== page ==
- Creation has suffered the effects of the entry of sin into the world. The fall of humanity that occurred when Adam and Eve sinned affected the rest of creation, too. The immediate result was God's curse of the ground so that it produces thorns and thistles requiring much more work to obtain food from the land. The fall also alie-nated people from other creatures, with later passages describing how God used animals to exercise his judgment against humanity (Lev. 26:22; Num. 21:6; Ezek. 5:17). Animals, plants and the rest of creation suffer because of human actions and because of God's judgment against human sin.
- God will redeem his creation. The entire creation is included in many of the covenants that God announces throughout the Bible. For example, God established a covenant with Noah, his descendants and every living creature on earth that never again would a flood destroy all life on earth (Gen. 9:8-11). In his letter to the Romans, Paul writes that:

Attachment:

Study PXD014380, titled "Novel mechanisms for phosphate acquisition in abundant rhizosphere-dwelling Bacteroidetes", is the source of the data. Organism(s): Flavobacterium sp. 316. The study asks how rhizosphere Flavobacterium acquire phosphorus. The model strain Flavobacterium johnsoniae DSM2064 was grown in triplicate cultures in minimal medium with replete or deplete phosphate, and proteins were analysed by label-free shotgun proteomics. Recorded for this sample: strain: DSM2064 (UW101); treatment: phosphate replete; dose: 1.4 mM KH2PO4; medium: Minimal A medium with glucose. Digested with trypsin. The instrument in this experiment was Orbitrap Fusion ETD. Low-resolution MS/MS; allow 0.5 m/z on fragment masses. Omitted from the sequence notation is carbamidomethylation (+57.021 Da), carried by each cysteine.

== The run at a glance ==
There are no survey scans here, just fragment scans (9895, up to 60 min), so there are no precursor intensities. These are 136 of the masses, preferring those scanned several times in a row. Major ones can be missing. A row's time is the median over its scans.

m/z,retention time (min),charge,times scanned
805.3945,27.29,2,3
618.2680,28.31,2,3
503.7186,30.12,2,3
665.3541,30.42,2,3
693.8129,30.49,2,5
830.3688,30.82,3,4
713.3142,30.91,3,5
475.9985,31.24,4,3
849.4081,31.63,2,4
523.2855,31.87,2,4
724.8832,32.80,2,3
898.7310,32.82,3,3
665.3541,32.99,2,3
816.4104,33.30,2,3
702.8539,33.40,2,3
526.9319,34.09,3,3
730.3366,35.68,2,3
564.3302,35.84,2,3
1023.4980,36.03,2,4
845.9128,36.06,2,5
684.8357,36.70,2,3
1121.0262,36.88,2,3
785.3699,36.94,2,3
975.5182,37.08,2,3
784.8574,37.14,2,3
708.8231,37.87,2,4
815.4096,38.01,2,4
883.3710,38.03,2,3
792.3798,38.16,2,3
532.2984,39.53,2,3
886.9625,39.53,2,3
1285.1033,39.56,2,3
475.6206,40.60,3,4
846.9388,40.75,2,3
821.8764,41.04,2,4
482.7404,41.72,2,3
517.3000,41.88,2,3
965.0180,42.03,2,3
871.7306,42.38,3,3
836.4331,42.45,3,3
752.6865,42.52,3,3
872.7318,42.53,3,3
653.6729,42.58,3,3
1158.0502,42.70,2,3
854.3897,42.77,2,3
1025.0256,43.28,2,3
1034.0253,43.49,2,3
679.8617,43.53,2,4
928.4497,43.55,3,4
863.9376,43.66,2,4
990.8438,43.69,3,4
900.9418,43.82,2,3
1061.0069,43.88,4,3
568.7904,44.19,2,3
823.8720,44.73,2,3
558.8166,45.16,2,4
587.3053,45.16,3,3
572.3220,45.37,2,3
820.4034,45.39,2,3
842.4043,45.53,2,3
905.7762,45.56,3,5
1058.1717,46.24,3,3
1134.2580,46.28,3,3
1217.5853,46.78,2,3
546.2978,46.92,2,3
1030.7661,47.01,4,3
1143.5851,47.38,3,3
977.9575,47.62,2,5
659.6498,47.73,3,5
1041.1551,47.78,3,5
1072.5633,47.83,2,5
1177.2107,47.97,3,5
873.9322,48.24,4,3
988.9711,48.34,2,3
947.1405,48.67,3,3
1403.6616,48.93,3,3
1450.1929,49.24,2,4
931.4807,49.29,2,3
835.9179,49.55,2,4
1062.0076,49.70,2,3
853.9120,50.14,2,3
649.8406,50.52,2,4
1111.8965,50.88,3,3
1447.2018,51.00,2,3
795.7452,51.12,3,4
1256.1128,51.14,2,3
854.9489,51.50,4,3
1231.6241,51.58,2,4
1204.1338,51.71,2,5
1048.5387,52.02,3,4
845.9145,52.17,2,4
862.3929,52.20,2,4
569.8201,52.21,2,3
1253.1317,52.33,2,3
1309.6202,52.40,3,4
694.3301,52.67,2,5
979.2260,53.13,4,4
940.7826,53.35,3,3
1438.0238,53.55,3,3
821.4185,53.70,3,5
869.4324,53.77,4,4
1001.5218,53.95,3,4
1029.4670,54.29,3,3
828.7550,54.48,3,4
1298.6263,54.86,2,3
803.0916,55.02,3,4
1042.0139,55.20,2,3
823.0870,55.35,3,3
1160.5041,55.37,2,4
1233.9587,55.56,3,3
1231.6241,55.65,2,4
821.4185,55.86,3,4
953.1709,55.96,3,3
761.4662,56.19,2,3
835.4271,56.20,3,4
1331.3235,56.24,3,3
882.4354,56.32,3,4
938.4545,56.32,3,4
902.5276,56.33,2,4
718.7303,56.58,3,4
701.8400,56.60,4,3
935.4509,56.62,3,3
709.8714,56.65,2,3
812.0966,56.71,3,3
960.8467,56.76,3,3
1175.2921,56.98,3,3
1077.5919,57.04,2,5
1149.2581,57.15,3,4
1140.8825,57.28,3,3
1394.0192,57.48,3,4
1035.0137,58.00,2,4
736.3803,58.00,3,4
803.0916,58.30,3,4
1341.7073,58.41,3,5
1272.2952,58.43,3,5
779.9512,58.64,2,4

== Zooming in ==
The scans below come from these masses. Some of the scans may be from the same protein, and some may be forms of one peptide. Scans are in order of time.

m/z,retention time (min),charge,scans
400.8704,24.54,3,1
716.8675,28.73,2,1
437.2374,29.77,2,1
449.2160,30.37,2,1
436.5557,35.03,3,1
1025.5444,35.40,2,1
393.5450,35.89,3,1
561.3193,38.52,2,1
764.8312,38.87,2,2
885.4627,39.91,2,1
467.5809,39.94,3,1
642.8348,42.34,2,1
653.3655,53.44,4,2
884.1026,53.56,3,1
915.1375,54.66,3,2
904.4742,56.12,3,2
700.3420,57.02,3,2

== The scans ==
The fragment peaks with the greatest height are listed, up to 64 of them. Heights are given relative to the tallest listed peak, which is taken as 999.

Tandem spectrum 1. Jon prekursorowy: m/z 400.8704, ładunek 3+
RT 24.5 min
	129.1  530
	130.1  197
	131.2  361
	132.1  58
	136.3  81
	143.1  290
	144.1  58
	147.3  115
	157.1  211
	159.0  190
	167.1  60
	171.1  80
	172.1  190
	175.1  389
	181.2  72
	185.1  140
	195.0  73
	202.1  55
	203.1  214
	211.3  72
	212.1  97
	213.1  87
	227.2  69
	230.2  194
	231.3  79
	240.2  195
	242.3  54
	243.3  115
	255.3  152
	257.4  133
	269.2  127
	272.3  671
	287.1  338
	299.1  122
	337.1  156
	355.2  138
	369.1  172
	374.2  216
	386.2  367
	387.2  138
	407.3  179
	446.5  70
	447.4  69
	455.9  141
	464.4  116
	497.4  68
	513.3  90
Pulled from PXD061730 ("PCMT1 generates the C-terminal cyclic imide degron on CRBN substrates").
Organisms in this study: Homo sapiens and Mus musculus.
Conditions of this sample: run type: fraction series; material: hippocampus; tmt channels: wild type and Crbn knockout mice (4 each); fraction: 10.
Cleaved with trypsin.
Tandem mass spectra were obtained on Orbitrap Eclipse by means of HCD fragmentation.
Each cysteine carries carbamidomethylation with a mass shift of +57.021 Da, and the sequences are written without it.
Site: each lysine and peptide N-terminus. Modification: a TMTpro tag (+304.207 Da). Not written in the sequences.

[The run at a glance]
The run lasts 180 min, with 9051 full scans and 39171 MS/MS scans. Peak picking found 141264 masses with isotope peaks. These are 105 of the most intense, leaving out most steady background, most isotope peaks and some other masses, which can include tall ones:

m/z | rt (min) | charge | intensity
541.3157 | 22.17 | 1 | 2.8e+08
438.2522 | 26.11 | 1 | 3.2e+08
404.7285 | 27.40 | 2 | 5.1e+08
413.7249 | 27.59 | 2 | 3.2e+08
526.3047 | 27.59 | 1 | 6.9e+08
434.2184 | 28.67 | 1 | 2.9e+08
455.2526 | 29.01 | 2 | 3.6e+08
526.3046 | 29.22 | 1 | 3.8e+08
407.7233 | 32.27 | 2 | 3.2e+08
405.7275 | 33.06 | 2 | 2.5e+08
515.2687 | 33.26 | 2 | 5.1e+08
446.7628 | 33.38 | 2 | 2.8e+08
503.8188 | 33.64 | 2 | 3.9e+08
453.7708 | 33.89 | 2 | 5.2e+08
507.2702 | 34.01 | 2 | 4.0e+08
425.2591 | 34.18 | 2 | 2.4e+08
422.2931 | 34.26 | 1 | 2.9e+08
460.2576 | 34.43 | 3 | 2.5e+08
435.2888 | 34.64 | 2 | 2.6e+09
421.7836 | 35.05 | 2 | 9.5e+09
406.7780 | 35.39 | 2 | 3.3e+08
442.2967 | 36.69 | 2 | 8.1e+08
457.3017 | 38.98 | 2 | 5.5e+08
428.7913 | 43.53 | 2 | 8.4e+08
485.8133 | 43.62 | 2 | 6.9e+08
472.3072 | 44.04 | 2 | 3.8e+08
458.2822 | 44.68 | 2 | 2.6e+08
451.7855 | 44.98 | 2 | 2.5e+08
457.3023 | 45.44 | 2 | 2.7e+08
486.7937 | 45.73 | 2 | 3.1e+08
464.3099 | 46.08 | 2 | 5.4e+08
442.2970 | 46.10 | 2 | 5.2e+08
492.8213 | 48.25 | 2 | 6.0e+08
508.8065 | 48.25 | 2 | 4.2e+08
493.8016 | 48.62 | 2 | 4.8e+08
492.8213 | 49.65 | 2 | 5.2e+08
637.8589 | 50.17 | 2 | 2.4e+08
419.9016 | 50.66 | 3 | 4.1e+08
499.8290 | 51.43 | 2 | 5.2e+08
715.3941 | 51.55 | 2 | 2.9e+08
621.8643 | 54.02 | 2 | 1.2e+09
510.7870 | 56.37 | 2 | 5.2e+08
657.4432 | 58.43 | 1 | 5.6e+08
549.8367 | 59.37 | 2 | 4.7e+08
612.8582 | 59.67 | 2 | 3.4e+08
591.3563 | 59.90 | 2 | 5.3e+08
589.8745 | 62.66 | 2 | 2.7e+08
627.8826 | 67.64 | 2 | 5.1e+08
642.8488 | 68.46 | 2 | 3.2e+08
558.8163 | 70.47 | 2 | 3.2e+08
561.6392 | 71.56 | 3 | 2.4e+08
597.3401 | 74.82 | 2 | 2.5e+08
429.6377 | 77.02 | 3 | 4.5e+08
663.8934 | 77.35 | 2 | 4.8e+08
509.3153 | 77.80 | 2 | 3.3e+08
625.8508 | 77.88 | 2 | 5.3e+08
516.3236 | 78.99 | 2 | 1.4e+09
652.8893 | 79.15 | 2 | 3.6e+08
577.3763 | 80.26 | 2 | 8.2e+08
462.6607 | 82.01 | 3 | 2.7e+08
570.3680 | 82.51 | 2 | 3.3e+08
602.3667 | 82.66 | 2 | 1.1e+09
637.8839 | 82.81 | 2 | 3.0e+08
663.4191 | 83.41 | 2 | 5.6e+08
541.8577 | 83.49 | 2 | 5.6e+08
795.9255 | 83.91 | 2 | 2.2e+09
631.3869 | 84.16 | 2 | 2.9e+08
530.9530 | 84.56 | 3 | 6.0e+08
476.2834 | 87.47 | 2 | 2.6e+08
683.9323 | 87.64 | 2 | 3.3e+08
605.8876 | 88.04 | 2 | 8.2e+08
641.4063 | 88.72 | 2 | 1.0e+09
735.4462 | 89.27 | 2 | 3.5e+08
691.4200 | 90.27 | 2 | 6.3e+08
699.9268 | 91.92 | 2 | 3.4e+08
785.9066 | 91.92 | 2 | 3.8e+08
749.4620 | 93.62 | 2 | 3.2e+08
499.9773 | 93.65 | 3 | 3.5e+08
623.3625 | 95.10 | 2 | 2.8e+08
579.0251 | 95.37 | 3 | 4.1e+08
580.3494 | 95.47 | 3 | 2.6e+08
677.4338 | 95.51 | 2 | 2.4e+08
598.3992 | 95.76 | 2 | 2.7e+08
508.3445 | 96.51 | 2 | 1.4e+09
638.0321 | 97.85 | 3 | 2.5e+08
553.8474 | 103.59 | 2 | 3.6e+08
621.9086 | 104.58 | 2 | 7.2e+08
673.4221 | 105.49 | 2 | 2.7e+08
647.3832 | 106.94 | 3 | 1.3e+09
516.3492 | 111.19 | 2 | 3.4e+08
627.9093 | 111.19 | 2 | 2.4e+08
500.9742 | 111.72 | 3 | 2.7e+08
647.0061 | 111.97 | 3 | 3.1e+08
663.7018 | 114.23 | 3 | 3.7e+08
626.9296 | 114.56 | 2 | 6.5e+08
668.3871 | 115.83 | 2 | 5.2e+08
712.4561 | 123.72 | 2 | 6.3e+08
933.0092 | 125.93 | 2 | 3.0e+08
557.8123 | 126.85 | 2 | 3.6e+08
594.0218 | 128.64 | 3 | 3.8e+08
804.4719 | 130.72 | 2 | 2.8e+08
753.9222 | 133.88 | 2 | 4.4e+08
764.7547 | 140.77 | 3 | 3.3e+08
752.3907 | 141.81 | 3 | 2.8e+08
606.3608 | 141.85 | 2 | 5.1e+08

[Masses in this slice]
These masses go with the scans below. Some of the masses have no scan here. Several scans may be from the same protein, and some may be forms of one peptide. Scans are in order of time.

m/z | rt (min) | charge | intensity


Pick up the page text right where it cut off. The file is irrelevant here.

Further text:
The creation waits in eager expectation for the sons of God to be revealed. For the creation was subjected to frustration, not by its own choice, but by the will of the one who subjected it, in hope that the creation itself will be liberated from its bondage to decay and brought into the glorious freedom of the children of God. We know that the whole creation has been groaning as in the pains of childbirth right up to the present time (Rom. 8:19-22).
Other passages describe how this earth will be destroyed in the day of judgment only to be replaced by a new earth (2 Pet. 3:7, 10; Rev. 21:1).
This is far from an exhaustive list of themes relating to creation that run through the Bible. They give a sense, though, of the premises from which Christians approach environmental issues. To be sure, the details of God's relationship to creation "past, present and future" have prompted debates between Christian traditions, and they continue to do so. Nonetheless, the biblical account of creation contains abundant instruction for those who seek to fulfill God's purposes for his creation today.
Image credit: Fenghuang County by Tim Zachernuk, on Flickr